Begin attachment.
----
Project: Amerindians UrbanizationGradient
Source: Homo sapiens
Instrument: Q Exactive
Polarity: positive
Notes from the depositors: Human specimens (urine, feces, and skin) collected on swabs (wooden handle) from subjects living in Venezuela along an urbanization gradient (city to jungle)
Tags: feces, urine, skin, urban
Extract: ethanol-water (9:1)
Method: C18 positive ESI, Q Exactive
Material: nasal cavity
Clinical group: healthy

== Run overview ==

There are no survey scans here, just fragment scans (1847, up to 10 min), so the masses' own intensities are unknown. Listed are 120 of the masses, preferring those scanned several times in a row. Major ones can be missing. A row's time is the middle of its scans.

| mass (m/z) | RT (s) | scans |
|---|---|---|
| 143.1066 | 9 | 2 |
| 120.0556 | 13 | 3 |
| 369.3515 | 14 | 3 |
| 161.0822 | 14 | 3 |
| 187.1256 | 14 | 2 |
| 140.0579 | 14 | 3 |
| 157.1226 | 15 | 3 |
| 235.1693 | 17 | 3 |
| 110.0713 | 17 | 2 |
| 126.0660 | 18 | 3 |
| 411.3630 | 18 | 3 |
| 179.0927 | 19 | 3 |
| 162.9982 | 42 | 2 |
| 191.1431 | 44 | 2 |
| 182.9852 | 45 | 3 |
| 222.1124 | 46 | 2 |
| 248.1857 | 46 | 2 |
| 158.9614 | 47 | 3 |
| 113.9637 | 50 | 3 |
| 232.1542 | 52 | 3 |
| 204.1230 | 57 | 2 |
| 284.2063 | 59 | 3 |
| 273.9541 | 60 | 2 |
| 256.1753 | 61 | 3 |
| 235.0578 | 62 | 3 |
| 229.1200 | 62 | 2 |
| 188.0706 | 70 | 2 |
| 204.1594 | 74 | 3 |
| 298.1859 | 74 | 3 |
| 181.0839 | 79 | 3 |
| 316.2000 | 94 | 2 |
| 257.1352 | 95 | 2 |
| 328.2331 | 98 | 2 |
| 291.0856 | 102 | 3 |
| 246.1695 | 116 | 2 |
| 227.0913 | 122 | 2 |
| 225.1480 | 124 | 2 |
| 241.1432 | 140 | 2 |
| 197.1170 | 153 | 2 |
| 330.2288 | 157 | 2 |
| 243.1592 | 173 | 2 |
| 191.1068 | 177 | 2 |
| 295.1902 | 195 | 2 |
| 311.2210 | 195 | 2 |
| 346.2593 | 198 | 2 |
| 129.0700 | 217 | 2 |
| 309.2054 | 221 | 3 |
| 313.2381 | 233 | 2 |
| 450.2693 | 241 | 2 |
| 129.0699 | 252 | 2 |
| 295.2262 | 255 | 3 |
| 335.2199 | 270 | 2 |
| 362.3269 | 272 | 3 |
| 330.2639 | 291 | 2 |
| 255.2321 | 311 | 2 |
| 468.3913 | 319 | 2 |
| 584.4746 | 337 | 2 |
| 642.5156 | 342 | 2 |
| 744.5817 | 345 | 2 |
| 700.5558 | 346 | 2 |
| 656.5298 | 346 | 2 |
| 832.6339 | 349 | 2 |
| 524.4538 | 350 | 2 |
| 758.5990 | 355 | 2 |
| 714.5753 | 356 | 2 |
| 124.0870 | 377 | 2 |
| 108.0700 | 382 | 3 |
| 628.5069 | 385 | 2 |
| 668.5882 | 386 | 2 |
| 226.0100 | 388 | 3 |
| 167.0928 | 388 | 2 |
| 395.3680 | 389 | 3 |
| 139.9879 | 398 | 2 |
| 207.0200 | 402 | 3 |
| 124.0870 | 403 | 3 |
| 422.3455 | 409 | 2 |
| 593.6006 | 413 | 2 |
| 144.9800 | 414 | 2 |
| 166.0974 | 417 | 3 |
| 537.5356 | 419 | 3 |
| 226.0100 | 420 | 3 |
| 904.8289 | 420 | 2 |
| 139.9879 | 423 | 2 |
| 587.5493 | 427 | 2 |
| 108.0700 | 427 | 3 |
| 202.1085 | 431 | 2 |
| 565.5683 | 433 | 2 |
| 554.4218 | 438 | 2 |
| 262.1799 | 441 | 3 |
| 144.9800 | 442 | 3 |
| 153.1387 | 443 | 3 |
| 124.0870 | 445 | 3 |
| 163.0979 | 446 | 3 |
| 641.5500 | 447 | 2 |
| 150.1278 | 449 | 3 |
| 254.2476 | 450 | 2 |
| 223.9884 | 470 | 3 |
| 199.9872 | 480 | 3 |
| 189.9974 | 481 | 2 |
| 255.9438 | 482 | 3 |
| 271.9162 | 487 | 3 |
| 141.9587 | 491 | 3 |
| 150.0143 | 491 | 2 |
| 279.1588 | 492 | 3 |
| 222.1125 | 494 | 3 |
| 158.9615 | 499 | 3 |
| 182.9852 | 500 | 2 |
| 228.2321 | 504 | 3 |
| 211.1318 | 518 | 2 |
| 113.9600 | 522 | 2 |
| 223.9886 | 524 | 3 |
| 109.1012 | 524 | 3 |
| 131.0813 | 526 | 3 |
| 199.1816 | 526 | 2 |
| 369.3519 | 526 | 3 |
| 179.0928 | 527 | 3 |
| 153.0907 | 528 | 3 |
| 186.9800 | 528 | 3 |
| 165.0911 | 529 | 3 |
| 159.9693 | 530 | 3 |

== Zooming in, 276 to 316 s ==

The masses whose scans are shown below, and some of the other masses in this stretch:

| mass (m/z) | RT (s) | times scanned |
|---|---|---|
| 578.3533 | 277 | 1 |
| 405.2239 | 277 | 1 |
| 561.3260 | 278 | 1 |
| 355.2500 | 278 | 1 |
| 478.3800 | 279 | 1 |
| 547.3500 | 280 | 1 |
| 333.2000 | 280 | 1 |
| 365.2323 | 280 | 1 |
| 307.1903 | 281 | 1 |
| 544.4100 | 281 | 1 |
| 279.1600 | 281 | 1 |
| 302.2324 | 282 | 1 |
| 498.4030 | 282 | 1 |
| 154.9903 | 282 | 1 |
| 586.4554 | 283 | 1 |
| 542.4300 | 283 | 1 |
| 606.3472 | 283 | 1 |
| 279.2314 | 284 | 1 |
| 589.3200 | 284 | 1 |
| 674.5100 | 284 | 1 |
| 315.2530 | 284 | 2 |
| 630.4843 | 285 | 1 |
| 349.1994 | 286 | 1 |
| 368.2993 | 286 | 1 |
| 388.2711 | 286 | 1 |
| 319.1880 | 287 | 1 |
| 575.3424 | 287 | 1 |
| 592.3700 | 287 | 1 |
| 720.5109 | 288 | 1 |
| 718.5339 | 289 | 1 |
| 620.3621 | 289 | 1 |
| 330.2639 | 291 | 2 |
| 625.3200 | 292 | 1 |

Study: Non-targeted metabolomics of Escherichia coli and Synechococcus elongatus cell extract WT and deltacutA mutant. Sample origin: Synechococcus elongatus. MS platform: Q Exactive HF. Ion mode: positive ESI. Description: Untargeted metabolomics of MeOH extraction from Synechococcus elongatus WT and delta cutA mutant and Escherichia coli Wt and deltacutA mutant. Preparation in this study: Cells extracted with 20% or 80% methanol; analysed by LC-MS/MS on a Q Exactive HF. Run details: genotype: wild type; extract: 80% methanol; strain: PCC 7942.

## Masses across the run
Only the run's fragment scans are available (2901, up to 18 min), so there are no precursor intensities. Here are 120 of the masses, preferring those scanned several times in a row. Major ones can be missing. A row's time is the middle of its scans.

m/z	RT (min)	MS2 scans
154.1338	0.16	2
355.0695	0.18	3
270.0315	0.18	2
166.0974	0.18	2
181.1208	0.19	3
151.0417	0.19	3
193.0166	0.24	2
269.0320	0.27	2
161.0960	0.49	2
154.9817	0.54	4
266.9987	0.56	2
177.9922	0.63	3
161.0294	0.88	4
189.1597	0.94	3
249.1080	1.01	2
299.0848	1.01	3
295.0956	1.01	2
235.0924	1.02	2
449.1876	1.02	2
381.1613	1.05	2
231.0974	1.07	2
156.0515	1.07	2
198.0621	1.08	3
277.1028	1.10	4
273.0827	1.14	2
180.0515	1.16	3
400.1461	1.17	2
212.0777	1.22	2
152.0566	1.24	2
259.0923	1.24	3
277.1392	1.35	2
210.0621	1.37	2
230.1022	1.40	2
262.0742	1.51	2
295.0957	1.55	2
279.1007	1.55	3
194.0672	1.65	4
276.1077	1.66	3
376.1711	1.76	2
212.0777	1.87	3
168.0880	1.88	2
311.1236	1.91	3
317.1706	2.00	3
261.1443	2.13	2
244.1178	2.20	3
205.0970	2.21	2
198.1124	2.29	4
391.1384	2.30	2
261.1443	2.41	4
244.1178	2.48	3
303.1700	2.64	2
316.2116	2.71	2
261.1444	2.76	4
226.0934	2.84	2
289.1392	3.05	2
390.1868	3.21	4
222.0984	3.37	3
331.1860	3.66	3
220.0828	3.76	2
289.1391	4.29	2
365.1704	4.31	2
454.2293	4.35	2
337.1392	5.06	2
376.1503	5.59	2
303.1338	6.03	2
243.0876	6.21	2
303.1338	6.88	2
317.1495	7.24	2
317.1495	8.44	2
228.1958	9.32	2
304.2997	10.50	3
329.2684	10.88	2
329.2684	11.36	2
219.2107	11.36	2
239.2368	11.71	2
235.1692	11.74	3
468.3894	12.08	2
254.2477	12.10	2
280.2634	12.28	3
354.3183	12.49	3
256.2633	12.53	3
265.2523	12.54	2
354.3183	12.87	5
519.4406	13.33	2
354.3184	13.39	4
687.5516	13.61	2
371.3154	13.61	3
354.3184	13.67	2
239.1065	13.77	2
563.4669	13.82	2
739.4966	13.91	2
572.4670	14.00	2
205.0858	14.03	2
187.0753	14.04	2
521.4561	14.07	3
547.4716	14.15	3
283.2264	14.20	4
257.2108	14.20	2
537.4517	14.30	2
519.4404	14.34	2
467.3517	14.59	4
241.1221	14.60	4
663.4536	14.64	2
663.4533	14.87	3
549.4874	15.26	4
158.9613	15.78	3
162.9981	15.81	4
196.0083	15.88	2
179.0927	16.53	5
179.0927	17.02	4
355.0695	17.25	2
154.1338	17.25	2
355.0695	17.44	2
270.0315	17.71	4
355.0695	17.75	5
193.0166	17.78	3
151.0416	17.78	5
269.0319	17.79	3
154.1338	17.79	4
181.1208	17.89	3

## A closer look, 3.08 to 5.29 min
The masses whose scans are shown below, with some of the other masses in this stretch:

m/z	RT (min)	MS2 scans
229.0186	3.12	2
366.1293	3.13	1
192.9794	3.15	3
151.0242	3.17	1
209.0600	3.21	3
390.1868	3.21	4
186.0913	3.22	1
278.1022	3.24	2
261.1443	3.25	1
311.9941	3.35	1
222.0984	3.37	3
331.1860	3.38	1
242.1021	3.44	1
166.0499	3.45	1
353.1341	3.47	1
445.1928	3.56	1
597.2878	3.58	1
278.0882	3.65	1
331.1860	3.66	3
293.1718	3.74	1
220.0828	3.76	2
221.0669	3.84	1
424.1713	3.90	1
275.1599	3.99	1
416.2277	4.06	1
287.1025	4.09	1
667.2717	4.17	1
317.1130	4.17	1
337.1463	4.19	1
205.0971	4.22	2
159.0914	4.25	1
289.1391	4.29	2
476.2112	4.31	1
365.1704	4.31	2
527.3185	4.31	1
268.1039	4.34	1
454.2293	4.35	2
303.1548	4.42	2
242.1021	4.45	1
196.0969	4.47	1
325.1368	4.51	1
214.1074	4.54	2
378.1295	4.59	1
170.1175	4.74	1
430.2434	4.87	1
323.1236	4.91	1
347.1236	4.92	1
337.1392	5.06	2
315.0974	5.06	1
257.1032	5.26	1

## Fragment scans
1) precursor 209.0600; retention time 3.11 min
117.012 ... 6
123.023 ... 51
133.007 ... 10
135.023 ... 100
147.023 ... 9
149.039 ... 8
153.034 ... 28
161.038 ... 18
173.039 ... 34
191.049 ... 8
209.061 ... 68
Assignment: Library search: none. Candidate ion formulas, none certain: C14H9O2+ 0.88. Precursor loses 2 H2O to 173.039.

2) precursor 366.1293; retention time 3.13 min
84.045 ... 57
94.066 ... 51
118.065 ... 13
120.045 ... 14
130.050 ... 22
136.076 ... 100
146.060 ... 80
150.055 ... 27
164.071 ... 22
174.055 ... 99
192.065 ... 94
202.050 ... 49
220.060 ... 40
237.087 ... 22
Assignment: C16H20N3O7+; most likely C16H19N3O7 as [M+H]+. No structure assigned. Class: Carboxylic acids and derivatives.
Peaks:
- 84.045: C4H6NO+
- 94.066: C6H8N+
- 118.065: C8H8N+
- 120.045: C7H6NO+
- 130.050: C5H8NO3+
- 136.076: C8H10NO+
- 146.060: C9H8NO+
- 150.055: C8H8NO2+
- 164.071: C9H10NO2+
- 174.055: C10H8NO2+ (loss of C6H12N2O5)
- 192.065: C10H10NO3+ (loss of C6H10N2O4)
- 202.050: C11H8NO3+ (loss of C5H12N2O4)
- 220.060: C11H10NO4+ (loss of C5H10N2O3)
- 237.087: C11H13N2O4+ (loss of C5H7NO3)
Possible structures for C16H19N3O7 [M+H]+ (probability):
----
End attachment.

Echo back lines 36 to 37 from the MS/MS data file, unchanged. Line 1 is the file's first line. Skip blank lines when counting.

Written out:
| 284.2063 | 59 | 3 |
| 273.9541 | 60 | 2 |